If there’s one thing I get asked a lot it’s how to become a digital nomad. So you’re sitting in your dreary cubicle (those still exist, right?) and staring into the middle-distance while wishing that you could live a life full of travel and adventure, with new sights and sounds to greet you each day, and new exciting reasons to get out of bed each morning?
Well, why don’t you do something about it? In fact I wrote a whole post about leaving your job to long term travel. Cheap accommodation can be had all over the world if you know where to look. Interested in Indonesia? A quick browse of https://rumahdijual.com/depok/apartemen-depok-ui and you’ll have an amazing apartment waiting.
But, of course, it’s not finding a place to stay that’s the real problem. It’s finding a way to work or pull in some income while on the road that’s often the biggest hurdle to get over for many travellers.
While location based work is still the norm, and while certain industries will always require you to be in a certain physical location, the digital age has opened countless doors that past generations of would be traveling workers could never have dreamed of.
So, if you’ve got the desire to get out, see the world, and get into the working nomad lifestyle, here are some great ways to get started.
How to become a digital nomad – Become a solopreneur
Why have a boss at all if you can avoid it?
With zero-hour contracts apparently being all the rage with many employers these days, and with the creeping sense that job security is a thing of the past, more and more people are choosing to work as freelancers, contractors, and taking the plunge as entrepreneurs of various shades.
Whereas, in the past, starting a business or going it on your own would be a very resource-intensive and risky undertaking, with the amount of amazing tools available for free online today it’s easier and quicker than ever.
If you have an office based skill or something similar, becoming a solopreneur is one of the best ways of getting into a permanent globetrotter lifestyle. For example I have a fried who’s spent most of his life working in ad agencies mainly running SEO and SEM campaigns, something like this is perfect for remote working arrangements or setting up your own little business.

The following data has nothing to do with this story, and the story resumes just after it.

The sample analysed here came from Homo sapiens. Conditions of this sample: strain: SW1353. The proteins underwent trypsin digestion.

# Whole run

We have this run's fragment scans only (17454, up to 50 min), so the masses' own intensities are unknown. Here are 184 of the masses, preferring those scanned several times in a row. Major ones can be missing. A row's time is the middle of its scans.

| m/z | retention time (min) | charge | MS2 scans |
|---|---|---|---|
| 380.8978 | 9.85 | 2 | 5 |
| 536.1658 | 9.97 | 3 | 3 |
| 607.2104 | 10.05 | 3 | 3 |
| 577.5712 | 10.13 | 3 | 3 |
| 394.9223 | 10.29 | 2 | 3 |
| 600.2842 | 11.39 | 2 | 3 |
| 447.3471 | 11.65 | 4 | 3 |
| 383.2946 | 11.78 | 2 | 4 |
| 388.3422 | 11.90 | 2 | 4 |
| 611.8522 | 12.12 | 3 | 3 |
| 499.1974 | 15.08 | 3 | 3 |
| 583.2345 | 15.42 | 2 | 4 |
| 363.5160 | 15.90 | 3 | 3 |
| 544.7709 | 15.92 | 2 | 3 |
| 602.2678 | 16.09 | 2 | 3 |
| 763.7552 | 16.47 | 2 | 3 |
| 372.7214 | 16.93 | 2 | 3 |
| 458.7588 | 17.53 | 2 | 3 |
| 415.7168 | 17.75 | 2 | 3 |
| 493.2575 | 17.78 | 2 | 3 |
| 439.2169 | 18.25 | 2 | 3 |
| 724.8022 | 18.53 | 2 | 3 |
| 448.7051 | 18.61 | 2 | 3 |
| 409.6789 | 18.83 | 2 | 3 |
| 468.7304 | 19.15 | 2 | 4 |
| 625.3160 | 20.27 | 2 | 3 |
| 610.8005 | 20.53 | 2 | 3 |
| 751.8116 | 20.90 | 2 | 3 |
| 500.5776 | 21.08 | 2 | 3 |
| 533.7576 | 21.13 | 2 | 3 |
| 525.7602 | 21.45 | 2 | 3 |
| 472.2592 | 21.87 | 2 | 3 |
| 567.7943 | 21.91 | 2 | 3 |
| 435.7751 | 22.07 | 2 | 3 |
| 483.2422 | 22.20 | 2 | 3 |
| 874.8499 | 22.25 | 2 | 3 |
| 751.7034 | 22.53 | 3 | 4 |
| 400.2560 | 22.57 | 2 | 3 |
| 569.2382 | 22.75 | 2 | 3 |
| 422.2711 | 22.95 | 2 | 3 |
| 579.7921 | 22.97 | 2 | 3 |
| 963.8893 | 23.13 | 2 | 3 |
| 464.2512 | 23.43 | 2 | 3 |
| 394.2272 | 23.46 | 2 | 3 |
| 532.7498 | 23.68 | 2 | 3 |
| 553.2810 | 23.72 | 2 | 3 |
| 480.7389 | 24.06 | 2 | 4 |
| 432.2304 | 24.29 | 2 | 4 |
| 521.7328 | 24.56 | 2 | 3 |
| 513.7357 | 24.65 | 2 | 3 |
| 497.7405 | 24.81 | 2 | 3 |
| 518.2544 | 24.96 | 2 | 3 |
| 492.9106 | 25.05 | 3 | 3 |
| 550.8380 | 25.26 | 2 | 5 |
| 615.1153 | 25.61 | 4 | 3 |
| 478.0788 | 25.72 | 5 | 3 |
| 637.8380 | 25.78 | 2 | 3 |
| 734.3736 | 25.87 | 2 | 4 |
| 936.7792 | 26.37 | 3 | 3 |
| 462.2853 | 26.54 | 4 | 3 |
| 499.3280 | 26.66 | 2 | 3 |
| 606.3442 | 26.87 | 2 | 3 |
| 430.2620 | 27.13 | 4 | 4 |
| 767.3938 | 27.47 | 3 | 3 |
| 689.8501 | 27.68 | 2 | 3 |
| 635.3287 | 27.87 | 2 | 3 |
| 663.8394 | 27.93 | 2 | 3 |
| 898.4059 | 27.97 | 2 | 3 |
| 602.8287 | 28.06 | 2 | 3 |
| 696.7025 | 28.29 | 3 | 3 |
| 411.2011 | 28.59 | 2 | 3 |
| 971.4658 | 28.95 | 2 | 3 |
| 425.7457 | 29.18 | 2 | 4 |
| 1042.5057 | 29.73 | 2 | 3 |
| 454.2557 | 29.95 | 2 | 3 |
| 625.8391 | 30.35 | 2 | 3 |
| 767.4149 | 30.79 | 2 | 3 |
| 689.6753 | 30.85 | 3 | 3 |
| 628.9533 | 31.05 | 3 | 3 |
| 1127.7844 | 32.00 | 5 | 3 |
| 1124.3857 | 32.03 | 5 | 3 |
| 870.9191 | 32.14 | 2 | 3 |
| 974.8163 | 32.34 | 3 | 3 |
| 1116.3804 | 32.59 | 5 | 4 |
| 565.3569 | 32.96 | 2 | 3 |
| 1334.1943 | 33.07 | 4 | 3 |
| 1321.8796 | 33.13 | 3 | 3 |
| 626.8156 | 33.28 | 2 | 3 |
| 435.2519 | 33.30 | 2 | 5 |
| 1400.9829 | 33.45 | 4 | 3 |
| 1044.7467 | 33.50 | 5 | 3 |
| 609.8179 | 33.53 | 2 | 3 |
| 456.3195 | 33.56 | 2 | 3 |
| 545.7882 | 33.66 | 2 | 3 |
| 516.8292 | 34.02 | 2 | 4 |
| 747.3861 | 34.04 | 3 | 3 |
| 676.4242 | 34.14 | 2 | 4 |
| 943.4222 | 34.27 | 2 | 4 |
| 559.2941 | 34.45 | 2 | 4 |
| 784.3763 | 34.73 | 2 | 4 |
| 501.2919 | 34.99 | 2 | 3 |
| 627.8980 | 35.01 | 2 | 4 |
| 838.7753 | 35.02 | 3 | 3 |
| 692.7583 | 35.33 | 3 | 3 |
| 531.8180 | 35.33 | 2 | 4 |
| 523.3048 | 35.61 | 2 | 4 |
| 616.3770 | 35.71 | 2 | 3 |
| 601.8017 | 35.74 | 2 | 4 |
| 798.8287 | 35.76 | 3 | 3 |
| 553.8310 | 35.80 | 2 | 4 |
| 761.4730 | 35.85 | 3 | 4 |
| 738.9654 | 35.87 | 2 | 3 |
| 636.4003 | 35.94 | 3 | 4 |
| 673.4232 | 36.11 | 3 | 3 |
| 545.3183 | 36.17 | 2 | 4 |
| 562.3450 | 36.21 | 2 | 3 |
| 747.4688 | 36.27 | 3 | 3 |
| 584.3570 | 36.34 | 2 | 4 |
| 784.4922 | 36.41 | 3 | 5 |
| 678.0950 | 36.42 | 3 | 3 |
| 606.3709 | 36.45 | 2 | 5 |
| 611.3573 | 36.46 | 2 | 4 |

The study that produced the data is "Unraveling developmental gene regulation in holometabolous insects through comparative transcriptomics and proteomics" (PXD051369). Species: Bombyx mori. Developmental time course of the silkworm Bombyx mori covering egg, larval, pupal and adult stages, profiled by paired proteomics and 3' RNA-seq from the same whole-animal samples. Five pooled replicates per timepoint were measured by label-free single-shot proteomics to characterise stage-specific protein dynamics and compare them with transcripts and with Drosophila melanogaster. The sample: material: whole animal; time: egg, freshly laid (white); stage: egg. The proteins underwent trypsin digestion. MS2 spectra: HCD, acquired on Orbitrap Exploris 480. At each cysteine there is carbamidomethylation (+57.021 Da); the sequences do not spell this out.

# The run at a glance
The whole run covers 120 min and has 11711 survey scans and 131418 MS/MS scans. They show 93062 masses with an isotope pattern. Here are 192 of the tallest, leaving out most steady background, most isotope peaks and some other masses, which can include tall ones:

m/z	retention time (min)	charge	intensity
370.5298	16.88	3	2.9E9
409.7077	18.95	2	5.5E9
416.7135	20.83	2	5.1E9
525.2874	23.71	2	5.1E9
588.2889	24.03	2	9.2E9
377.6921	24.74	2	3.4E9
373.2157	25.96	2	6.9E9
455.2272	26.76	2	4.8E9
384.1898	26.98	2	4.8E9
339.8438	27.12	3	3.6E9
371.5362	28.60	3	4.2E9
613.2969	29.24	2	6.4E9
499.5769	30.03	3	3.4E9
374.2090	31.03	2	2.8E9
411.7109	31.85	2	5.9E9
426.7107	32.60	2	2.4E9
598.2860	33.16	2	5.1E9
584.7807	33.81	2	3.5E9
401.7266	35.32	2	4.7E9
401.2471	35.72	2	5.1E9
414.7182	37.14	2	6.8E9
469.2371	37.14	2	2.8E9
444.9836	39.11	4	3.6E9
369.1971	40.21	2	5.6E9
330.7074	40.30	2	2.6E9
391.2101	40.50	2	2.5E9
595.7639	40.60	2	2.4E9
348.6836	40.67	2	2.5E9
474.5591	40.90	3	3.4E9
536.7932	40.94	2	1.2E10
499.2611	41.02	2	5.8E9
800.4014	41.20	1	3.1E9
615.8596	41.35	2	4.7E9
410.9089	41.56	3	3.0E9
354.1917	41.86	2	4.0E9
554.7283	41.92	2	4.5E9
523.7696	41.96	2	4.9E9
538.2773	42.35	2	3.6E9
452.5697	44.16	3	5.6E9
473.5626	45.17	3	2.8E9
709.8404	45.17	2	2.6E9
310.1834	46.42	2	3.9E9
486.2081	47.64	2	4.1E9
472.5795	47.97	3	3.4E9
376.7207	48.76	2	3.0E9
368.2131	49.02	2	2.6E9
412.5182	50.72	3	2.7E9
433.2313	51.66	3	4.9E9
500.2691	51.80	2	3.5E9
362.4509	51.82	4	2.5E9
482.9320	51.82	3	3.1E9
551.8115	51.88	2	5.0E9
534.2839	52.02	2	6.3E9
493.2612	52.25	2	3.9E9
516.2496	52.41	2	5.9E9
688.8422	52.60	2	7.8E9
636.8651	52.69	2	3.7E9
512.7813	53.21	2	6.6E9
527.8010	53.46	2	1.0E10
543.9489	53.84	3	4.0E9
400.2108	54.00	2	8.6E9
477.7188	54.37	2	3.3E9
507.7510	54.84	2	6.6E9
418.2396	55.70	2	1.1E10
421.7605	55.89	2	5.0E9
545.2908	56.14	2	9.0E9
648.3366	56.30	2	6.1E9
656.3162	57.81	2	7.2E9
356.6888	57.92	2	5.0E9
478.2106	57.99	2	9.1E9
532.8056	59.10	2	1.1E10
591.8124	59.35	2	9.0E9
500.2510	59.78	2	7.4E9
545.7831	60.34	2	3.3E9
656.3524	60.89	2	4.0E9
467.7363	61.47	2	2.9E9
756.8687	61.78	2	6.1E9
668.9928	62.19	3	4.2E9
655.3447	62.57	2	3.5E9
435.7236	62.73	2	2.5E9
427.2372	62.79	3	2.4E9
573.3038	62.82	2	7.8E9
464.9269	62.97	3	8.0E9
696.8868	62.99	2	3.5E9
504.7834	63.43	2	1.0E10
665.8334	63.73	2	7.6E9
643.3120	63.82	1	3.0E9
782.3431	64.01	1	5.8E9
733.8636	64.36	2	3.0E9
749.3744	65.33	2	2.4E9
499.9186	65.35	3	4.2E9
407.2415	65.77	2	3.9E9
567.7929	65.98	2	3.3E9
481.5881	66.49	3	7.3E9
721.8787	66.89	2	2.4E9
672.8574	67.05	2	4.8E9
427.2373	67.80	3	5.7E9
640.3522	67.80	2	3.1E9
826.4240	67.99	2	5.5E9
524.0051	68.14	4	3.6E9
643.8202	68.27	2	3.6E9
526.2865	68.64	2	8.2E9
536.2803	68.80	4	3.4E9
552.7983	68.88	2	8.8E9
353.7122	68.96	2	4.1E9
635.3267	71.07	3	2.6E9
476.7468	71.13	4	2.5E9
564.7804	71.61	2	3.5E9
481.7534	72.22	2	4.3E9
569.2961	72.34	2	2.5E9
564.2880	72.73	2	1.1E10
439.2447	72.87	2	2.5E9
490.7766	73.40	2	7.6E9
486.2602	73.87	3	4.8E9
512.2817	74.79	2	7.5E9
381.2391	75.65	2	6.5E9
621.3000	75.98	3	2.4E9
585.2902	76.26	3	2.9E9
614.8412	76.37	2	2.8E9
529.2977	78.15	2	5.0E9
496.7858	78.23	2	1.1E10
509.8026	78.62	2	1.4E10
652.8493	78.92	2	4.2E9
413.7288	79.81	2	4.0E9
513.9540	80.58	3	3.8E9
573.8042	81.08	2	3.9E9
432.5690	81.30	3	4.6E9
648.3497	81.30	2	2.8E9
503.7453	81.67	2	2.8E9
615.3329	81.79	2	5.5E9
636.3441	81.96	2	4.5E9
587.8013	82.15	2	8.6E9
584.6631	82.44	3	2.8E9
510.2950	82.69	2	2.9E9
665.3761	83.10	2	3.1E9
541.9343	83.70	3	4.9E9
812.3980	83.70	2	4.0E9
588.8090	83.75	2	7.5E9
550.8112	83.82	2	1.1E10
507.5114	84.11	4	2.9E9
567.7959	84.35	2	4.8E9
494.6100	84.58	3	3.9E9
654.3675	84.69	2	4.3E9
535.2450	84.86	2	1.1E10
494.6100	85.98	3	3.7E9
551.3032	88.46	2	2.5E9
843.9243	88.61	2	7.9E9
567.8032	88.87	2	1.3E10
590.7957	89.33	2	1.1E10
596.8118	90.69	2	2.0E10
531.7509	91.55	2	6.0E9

For those whose jobs don’t need anything more than a laptop (like my friend mentioned above), this is the ideal situation to be in. None of your clients will have to know, or probably even care, that you’re working from a new city, or country, each week. – In fact the’ll probably be jealous!
How to become a digital nomad – Remote working arrangements
So, even though I just told you to forsake your boss and go it on your own (no hard feelings to any bosses out there..), sometimes bosses aren’t all bad!
There are certainly very real benefits to having a full-time contract as an employee in an established company (like having a routine), not least of all the fact that you have a reliably high chance of being paid each month, in addition to any benefits like medical cover, or company pension plans.
The only issue is that normal office-workers are typically not able to just wander the world as they desire. It’s often frowned upon, in fact.